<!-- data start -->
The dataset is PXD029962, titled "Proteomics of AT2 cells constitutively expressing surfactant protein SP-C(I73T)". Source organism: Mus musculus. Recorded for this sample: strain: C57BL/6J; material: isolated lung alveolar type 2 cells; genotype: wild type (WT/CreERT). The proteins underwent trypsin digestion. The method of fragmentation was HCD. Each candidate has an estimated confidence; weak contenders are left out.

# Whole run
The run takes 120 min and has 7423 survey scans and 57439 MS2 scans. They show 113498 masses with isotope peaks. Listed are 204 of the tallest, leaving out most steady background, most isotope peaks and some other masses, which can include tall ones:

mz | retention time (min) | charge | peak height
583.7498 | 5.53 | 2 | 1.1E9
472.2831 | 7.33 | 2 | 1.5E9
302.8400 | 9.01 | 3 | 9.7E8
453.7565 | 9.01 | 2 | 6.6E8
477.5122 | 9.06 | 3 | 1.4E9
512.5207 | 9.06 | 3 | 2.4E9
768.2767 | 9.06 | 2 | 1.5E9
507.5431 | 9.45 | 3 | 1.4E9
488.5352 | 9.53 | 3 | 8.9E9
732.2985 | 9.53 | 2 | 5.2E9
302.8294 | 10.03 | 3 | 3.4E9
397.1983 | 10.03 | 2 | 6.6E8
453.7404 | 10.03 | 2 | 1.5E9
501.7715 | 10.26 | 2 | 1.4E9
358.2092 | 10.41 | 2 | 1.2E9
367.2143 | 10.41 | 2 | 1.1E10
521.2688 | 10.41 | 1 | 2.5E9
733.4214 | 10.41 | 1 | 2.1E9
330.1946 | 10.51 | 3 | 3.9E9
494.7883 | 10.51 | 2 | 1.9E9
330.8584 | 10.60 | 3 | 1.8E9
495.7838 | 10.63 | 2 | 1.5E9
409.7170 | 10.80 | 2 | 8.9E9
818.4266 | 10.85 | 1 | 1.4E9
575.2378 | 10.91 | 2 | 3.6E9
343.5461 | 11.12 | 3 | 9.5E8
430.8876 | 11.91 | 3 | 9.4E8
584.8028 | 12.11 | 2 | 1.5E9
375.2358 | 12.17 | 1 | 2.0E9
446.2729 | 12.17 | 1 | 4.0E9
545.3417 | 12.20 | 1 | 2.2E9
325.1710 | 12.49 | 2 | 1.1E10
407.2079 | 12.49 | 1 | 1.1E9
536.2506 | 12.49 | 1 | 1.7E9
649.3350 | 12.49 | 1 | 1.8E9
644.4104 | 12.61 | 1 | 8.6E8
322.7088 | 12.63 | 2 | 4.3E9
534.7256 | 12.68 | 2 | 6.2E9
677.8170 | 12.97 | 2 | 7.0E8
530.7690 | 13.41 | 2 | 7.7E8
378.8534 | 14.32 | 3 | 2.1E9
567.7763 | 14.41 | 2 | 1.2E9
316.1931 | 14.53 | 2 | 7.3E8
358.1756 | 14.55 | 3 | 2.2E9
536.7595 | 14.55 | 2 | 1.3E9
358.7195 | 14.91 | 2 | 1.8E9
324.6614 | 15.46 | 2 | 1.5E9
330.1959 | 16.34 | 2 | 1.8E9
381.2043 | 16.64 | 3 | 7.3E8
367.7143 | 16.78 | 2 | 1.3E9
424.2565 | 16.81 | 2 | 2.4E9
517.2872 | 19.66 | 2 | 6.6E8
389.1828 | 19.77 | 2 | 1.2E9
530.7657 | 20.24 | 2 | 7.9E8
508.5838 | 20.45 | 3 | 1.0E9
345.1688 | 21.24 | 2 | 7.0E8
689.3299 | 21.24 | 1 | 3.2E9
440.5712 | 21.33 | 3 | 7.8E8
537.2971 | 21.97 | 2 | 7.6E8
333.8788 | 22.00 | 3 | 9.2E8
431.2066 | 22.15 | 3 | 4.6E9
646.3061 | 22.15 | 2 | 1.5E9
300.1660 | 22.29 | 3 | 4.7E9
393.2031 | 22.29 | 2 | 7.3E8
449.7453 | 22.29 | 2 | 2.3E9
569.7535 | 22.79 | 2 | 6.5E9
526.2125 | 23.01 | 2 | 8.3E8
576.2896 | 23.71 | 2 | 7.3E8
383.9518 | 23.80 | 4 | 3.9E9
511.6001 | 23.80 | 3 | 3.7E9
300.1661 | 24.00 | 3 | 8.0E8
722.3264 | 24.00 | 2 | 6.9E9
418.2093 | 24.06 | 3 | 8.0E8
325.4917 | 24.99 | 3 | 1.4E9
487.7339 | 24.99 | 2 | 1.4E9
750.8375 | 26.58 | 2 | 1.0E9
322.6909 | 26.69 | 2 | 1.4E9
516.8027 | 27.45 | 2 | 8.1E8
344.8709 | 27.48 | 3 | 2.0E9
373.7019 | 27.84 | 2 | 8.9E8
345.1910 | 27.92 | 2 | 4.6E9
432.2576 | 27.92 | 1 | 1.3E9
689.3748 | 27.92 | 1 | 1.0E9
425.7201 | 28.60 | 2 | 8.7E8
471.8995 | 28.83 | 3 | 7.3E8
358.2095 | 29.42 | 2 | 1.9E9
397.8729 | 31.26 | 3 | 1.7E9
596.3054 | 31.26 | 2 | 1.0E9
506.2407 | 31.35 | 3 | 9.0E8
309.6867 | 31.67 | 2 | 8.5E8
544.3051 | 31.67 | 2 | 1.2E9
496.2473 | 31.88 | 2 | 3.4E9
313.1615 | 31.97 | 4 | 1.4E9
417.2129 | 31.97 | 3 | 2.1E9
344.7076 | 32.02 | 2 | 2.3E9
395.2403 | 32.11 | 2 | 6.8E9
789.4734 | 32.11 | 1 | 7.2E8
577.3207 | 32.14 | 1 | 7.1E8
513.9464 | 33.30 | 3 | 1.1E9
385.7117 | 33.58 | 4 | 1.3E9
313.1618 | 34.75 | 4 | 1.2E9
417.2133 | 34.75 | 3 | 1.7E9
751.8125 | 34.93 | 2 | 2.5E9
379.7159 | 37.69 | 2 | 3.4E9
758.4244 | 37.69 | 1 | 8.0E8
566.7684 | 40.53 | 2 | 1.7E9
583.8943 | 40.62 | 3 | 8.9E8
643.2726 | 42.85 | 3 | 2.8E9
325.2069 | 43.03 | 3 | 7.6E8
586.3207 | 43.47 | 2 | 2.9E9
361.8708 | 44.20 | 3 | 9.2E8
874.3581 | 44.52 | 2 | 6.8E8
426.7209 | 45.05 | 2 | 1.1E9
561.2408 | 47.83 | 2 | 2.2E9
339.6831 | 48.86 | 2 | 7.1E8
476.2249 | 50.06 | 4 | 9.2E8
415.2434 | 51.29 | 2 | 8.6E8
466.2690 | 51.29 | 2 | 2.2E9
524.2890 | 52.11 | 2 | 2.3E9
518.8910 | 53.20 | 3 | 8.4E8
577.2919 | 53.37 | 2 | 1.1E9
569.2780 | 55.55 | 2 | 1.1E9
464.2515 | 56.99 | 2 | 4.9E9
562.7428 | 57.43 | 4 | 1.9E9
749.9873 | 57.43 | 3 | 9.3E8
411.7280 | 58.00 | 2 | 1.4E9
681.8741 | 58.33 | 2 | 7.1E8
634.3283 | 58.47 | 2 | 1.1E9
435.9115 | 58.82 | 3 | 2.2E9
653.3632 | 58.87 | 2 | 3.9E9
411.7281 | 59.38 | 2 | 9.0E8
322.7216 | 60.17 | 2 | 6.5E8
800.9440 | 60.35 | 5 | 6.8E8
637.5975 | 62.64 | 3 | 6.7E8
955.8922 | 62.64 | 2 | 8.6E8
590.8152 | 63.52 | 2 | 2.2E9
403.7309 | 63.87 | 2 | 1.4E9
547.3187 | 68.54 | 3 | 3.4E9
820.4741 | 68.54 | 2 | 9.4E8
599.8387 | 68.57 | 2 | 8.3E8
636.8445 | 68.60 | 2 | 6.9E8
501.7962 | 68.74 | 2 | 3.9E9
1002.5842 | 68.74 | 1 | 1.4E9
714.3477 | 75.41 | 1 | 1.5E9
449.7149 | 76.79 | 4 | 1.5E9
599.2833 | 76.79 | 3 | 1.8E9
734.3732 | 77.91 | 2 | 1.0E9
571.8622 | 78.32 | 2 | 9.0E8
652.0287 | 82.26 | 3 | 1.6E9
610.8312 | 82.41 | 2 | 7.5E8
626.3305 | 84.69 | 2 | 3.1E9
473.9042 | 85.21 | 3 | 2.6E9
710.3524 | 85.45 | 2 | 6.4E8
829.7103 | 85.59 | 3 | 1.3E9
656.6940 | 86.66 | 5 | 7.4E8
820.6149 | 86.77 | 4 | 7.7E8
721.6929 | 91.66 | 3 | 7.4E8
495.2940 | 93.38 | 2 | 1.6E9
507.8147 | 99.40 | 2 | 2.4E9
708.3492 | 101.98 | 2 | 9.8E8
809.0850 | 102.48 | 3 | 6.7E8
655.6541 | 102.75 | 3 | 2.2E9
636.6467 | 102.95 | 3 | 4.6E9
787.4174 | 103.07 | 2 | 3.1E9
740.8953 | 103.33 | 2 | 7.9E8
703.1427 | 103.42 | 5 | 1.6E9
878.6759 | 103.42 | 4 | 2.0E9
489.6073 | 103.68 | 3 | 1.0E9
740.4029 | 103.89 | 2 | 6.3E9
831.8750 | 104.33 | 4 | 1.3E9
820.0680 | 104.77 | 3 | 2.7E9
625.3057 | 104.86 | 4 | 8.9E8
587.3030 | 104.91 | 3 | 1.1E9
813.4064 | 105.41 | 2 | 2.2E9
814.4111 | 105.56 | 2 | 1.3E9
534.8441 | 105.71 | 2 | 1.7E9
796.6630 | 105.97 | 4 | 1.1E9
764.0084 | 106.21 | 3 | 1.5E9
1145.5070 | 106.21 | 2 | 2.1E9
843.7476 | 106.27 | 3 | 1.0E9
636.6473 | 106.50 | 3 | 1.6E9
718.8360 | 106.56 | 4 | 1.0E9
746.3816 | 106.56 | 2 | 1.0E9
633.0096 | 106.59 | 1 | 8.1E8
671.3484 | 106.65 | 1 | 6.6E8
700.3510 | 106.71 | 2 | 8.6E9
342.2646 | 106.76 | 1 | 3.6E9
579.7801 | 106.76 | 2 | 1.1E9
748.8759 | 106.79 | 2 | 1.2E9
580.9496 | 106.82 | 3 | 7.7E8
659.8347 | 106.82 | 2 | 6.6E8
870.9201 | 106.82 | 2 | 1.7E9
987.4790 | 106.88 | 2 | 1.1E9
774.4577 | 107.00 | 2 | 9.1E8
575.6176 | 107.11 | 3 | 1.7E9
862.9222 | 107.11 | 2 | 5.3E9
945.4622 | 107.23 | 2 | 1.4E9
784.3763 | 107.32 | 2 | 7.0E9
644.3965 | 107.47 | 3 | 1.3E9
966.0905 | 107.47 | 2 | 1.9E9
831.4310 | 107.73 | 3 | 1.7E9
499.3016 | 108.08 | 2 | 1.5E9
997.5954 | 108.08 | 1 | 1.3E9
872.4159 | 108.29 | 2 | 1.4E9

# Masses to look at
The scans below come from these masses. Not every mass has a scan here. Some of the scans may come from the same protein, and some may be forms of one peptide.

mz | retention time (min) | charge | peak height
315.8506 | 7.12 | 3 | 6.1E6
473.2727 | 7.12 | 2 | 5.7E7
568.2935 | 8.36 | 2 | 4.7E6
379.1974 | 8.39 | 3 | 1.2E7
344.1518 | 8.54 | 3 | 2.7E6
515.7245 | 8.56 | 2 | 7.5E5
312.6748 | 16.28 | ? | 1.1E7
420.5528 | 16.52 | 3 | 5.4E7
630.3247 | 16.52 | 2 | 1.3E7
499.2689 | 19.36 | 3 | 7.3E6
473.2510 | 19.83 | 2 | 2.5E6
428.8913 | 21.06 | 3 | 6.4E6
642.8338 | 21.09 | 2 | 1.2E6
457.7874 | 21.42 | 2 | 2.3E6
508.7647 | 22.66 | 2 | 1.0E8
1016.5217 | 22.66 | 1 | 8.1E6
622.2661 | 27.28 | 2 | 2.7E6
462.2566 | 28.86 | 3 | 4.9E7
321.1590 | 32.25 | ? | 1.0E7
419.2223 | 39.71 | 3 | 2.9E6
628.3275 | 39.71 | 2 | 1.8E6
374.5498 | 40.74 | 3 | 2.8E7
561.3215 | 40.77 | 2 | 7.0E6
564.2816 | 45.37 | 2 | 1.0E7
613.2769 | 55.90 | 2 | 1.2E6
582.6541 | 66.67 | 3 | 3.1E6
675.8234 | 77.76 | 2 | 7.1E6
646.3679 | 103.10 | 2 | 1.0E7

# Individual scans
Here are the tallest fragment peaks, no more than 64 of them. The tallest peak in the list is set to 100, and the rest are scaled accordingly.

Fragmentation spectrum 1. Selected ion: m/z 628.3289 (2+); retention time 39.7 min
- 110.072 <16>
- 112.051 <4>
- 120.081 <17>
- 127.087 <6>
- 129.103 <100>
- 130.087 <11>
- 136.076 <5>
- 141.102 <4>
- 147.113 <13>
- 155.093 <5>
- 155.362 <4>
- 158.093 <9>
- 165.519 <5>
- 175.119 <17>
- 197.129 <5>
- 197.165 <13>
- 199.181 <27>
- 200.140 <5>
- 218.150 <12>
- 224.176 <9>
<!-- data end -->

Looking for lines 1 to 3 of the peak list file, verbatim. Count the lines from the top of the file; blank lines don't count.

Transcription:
The dataset is PXD029962, titled "Proteomics of AT2 cells constitutively expressing surfactant protein SP-C(I73T)". Source organism: Mus musculus. Recorded for this sample: strain: C57BL/6J; material: isolated lung alveolar type 2 cells; genotype: wild type (WT/CreERT). The proteins underwent trypsin digestion. The method of fragmentation was HCD. Each candidate has an estimated confidence; weak contenders are left out.

# Whole run
The run takes 120 min and has 7423 survey scans and 57439 MS2 scans. They show 113498 masses with isotope peaks. Listed are 204 of the tallest, leaving out most steady background, most isotope peaks and some other masses, which can include tall ones: